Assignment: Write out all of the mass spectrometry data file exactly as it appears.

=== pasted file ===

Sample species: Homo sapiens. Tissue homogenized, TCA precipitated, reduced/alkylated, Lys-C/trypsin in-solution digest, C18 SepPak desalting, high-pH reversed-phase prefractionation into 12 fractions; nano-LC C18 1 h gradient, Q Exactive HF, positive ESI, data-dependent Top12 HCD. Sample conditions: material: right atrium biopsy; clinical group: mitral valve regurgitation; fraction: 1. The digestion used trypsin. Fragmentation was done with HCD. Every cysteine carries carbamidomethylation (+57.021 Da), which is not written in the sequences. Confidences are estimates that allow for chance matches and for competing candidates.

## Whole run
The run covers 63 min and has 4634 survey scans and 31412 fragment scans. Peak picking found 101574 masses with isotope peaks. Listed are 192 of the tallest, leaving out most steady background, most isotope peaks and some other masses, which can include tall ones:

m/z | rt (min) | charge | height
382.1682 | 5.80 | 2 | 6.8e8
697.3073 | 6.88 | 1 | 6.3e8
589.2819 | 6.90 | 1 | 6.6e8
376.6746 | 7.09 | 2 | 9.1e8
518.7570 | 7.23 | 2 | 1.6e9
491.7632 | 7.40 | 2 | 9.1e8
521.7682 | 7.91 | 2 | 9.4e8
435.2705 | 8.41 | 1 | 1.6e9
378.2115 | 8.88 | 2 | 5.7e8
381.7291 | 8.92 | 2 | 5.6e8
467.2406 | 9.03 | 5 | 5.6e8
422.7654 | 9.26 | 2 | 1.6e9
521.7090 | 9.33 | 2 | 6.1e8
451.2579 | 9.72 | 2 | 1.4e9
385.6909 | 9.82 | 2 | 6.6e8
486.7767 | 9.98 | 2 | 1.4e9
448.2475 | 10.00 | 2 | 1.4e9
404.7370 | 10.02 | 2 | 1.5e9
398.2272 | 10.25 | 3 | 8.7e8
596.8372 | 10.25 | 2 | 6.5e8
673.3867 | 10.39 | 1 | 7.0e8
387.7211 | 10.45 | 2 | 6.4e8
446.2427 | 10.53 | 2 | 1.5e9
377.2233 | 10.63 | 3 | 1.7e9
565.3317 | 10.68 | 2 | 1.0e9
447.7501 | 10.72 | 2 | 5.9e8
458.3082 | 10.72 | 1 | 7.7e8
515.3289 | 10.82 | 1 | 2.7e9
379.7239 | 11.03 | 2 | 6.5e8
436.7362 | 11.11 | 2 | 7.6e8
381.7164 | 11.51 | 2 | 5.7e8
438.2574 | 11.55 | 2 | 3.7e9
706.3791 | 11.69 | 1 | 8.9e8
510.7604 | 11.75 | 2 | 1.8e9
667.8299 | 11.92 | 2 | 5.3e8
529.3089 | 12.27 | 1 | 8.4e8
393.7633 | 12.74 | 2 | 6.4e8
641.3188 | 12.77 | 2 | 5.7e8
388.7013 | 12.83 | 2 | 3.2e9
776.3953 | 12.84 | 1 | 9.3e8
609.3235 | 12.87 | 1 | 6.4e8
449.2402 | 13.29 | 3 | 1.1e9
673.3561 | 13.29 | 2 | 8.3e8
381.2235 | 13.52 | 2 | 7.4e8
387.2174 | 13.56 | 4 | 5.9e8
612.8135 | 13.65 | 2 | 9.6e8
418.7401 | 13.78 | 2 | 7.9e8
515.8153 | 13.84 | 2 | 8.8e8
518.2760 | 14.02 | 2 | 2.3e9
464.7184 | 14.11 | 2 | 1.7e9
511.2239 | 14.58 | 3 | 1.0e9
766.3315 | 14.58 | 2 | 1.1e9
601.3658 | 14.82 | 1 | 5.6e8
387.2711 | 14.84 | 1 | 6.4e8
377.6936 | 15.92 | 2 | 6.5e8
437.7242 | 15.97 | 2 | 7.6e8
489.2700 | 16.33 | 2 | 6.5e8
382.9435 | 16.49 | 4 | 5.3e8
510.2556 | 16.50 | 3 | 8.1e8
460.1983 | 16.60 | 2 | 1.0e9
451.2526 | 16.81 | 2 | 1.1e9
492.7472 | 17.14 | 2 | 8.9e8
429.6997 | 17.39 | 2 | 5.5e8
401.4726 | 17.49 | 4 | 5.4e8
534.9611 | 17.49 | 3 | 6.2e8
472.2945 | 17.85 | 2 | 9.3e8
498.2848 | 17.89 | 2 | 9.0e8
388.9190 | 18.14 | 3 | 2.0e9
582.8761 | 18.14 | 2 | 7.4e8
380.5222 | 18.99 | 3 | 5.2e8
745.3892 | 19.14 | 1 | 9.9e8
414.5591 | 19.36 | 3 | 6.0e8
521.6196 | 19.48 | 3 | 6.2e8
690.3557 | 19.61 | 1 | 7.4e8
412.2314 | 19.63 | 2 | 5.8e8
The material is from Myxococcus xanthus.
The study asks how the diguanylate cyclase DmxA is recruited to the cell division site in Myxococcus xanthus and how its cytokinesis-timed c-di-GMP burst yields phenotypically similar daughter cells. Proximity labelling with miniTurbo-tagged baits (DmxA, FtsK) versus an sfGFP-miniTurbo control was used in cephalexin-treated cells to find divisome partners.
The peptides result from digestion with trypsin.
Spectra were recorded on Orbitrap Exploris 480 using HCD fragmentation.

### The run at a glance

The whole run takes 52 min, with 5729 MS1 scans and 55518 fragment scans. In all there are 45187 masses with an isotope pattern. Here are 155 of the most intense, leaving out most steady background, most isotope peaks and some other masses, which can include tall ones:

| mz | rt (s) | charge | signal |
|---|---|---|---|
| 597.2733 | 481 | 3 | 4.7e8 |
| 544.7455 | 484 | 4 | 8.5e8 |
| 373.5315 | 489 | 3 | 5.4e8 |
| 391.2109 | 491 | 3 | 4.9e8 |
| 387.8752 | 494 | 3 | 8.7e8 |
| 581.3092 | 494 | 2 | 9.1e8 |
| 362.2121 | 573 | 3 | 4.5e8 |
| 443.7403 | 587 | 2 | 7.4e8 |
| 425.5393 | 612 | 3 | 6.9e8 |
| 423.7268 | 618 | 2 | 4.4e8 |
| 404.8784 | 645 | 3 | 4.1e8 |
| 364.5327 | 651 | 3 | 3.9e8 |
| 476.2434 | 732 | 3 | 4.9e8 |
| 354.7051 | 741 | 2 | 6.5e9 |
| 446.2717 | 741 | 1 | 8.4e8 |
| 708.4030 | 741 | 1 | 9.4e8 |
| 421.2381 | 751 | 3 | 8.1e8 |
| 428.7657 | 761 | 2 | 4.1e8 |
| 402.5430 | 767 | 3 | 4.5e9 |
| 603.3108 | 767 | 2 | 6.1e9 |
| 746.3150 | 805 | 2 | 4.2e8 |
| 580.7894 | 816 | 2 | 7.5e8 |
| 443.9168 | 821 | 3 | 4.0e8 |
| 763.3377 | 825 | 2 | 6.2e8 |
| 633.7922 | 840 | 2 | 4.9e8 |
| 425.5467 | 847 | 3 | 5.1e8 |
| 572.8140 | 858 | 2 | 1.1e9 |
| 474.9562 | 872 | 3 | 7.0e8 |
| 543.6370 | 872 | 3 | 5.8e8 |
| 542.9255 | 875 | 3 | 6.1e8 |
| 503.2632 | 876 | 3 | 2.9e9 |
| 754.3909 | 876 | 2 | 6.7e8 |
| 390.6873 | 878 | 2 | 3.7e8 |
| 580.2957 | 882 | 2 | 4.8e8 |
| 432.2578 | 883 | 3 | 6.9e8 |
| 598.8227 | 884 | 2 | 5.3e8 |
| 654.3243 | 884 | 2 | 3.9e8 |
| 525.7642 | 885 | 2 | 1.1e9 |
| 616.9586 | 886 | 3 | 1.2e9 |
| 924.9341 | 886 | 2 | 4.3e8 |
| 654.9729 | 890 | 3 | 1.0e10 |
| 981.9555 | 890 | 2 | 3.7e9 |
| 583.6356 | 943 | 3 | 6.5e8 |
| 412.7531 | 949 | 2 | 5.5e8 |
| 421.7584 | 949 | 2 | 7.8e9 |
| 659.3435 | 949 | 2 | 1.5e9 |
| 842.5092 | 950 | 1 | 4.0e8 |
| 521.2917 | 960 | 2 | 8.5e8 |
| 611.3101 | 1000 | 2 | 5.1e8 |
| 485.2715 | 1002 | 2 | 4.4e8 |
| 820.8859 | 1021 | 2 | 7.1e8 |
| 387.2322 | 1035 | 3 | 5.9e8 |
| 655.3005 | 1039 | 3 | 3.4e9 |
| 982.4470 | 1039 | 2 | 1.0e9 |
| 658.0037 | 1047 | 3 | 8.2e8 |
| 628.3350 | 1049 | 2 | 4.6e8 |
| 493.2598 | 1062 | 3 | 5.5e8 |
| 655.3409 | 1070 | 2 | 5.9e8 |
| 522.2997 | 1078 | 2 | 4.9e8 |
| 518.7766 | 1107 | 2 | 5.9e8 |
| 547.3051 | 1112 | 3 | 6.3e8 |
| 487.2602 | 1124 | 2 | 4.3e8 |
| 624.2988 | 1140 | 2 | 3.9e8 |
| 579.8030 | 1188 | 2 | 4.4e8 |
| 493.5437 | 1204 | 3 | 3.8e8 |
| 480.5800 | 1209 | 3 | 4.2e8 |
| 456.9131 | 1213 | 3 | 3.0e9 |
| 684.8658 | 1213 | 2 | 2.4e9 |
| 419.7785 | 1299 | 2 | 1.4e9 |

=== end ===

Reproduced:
Sample species: Homo sapiens. Tissue homogenized, TCA precipitated, reduced/alkylated, Lys-C/trypsin in-solution digest, C18 SepPak desalting, high-pH reversed-phase prefractionation into 12 fractions; nano-LC C18 1 h gradient, Q Exactive HF, positive ESI, data-dependent Top12 HCD. Sample conditions: material: right atrium biopsy; clinical group: mitral valve regurgitation; fraction: 1. The digestion used trypsin. Fragmentation was done with HCD. Every cysteine carries carbamidomethylation (+57.021 Da), which is not written in the sequences. Confidences are estimates that allow for chance matches and for competing candidates.

## Whole run
The run covers 63 min and has 4634 survey scans and 31412 fragment scans. Peak picking found 101574 masses with isotope peaks. Listed are 192 of the tallest, leaving out most steady background, most isotope peaks and some other masses, which can include tall ones:

m/z | rt (min) | charge | height
382.1682 | 5.80 | 2 | 6.8e8
697.3073 | 6.88 | 1 | 6.3e8
589.2819 | 6.90 | 1 | 6.6e8
376.6746 | 7.09 | 2 | 9.1e8
518.7570 | 7.23 | 2 | 1.6e9
491.7632 | 7.40 | 2 | 9.1e8
521.7682 | 7.91 | 2 | 9.4e8
435.2705 | 8.41 | 1 | 1.6e9
378.2115 | 8.88 | 2 | 5.7e8
381.7291 | 8.92 | 2 | 5.6e8
467.2406 | 9.03 | 5 | 5.6e8
422.7654 | 9.26 | 2 | 1.6e9
521.7090 | 9.33 | 2 | 6.1e8
451.2579 | 9.72 | 2 | 1.4e9
385.6909 | 9.82 | 2 | 6.6e8
486.7767 | 9.98 | 2 | 1.4e9
448.2475 | 10.00 | 2 | 1.4e9
404.7370 | 10.02 | 2 | 1.5e9
398.2272 | 10.25 | 3 | 8.7e8
596.8372 | 10.25 | 2 | 6.5e8
673.3867 | 10.39 | 1 | 7.0e8
387.7211 | 10.45 | 2 | 6.4e8
446.2427 | 10.53 | 2 | 1.5e9
377.2233 | 10.63 | 3 | 1.7e9
565.3317 | 10.68 | 2 | 1.0e9
447.7501 | 10.72 | 2 | 5.9e8
458.3082 | 10.72 | 1 | 7.7e8
515.3289 | 10.82 | 1 | 2.7e9
379.7239 | 11.03 | 2 | 6.5e8
436.7362 | 11.11 | 2 | 7.6e8
381.7164 | 11.51 | 2 | 5.7e8
438.2574 | 11.55 | 2 | 3.7e9
706.3791 | 11.69 | 1 | 8.9e8
510.7604 | 11.75 | 2 | 1.8e9
667.8299 | 11.92 | 2 | 5.3e8
529.3089 | 12.27 | 1 | 8.4e8
393.7633 | 12.74 | 2 | 6.4e8
641.3188 | 12.77 | 2 | 5.7e8
388.7013 | 12.83 | 2 | 3.2e9
776.3953 | 12.84 | 1 | 9.3e8
609.3235 | 12.87 | 1 | 6.4e8
449.2402 | 13.29 | 3 | 1.1e9
673.3561 | 13.29 | 2 | 8.3e8
381.2235 | 13.52 | 2 | 7.4e8
387.2174 | 13.56 | 4 | 5.9e8
612.8135 | 13.65 | 2 | 9.6e8
418.7401 | 13.78 | 2 | 7.9e8
515.8153 | 13.84 | 2 | 8.8e8
518.2760 | 14.02 | 2 | 2.3e9
464.7184 | 14.11 | 2 | 1.7e9
511.2239 | 14.58 | 3 | 1.0e9
766.3315 | 14.58 | 2 | 1.1e9
601.3658 | 14.82 | 1 | 5.6e8
387.2711 | 14.84 | 1 | 6.4e8
377.6936 | 15.92 | 2 | 6.5e8
437.7242 | 15.97 | 2 | 7.6e8
489.2700 | 16.33 | 2 | 6.5e8
382.9435 | 16.49 | 4 | 5.3e8
510.2556 | 16.50 | 3 | 8.1e8
460.1983 | 16.60 | 2 | 1.0e9
451.2526 | 16.81 | 2 | 1.1e9
492.7472 | 17.14 | 2 | 8.9e8
429.6997 | 17.39 | 2 | 5.5e8
401.4726 | 17.49 | 4 | 5.4e8
534.9611 | 17.49 | 3 | 6.2e8
472.2945 | 17.85 | 2 | 9.3e8
498.2848 | 17.89 | 2 | 9.0e8
388.9190 | 18.14 | 3 | 2.0e9
582.8761 | 18.14 | 2 | 7.4e8
380.5222 | 18.99 | 3 | 5.2e8
745.3892 | 19.14 | 1 | 9.9e8
414.5591 | 19.36 | 3 | 6.0e8
521.6196 | 19.48 | 3 | 6.2e8
690.3557 | 19.61 | 1 | 7.4e8
412.2314 | 19.63 | 2 | 5.8e8
The material is from Myxococcus xanthus.
The study asks how the diguanylate cyclase DmxA is recruited to the cell division site in Myxococcus xanthus and how its cytokinesis-timed c-di-GMP burst yields phenotypically similar daughter cells. Proximity labelling with miniTurbo-tagged baits (DmxA, FtsK) versus an sfGFP-miniTurbo control was used in cephalexin-treated cells to find divisome partners.
The peptides result from digestion with trypsin.
Spectra were recorded on Orbitrap Exploris 480 using HCD fragmentation.

### The run at a glance

The whole run takes 52 min, with 5729 MS1 scans and 55518 fragment scans. In all there are 45187 masses with an isotope pattern. Here are 155 of the most intense, leaving out most steady background, most isotope peaks and some other masses, which can include tall ones:

| mz | rt (s) | charge | signal |
|---|---|---|---|
| 597.2733 | 481 | 3 | 4.7e8 |
| 544.7455 | 484 | 4 | 8.5e8 |
| 373.5315 | 489 | 3 | 5.4e8 |
| 391.2109 | 491 | 3 | 4.9e8 |
| 387.8752 | 494 | 3 | 8.7e8 |
| 581.3092 | 494 | 2 | 9.1e8 |
| 362.2121 | 573 | 3 | 4.5e8 |
| 443.7403 | 587 | 2 | 7.4e8 |
| 425.5393 | 612 | 3 | 6.9e8 |
| 423.7268 | 618 | 2 | 4.4e8 |
| 404.8784 | 645 | 3 | 4.1e8 |
| 364.5327 | 651 | 3 | 3.9e8 |
| 476.2434 | 732 | 3 | 4.9e8 |
| 354.7051 | 741 | 2 | 6.5e9 |
| 446.2717 | 741 | 1 | 8.4e8 |
| 708.4030 | 741 | 1 | 9.4e8 |
| 421.2381 | 751 | 3 | 8.1e8 |
| 428.7657 | 761 | 2 | 4.1e8 |
| 402.5430 | 767 | 3 | 4.5e9 |
| 603.3108 | 767 | 2 | 6.1e9 |
| 746.3150 | 805 | 2 | 4.2e8 |
| 580.7894 | 816 | 2 | 7.5e8 |
| 443.9168 | 821 | 3 | 4.0e8 |
| 763.3377 | 825 | 2 | 6.2e8 |
| 633.7922 | 840 | 2 | 4.9e8 |
| 425.5467 | 847 | 3 | 5.1e8 |
| 572.8140 | 858 | 2 | 1.1e9 |
| 474.9562 | 872 | 3 | 7.0e8 |
| 543.6370 | 872 | 3 | 5.8e8 |
| 542.9255 | 875 | 3 | 6.1e8 |
| 503.2632 | 876 | 3 | 2.9e9 |
| 754.3909 | 876 | 2 | 6.7e8 |
| 390.6873 | 878 | 2 | 3.7e8 |
| 580.2957 | 882 | 2 | 4.8e8 |
| 432.2578 | 883 | 3 | 6.9e8 |
| 598.8227 | 884 | 2 | 5.3e8 |
| 654.3243 | 884 | 2 | 3.9e8 |
| 525.7642 | 885 | 2 | 1.1e9 |
| 616.9586 | 886 | 3 | 1.2e9 |
| 924.9341 | 886 | 2 | 4.3e8 |
| 654.9729 | 890 | 3 | 1.0e10 |
| 981.9555 | 890 | 2 | 3.7e9 |
| 583.6356 | 943 | 3 | 6.5e8 |
| 412.7531 | 949 | 2 | 5.5e8 |
| 421.7584 | 949 | 2 | 7.8e9 |
| 659.3435 | 949 | 2 | 1.5e9 |
| 842.5092 | 950 | 1 | 4.0e8 |
| 521.2917 | 960 | 2 | 8.5e8 |
| 611.3101 | 1000 | 2 | 5.1e8 |
| 485.2715 | 1002 | 2 | 4.4e8 |
| 820.8859 | 1021 | 2 | 7.1e8 |
| 387.2322 | 1035 | 3 | 5.9e8 |
| 655.3005 | 1039 | 3 | 3.4e9 |
| 982.4470 | 1039 | 2 | 1.0e9 |
| 658.0037 | 1047 | 3 | 8.2e8 |
| 628.3350 | 1049 | 2 | 4.6e8 |
| 493.2598 | 1062 | 3 | 5.5e8 |
| 655.3409 | 1070 | 2 | 5.9e8 |
| 522.2997 | 1078 | 2 | 4.9e8 |
| 518.7766 | 1107 | 2 | 5.9e8 |
| 547.3051 | 1112 | 3 | 6.3e8 |
| 487.2602 | 1124 | 2 | 4.3e8 |
| 624.2988 | 1140 | 2 | 3.9e8 |
| 579.8030 | 1188 | 2 | 4.4e8 |
| 493.5437 | 1204 | 3 | 3.8e8 |
| 480.5800 | 1209 | 3 | 4.2e8 |
| 456.9131 | 1213 | 3 | 3.0e9 |
| 684.8658 | 1213 | 2 | 2.4e9 |
| 419.7785 | 1299 | 2 | 1.4e9 |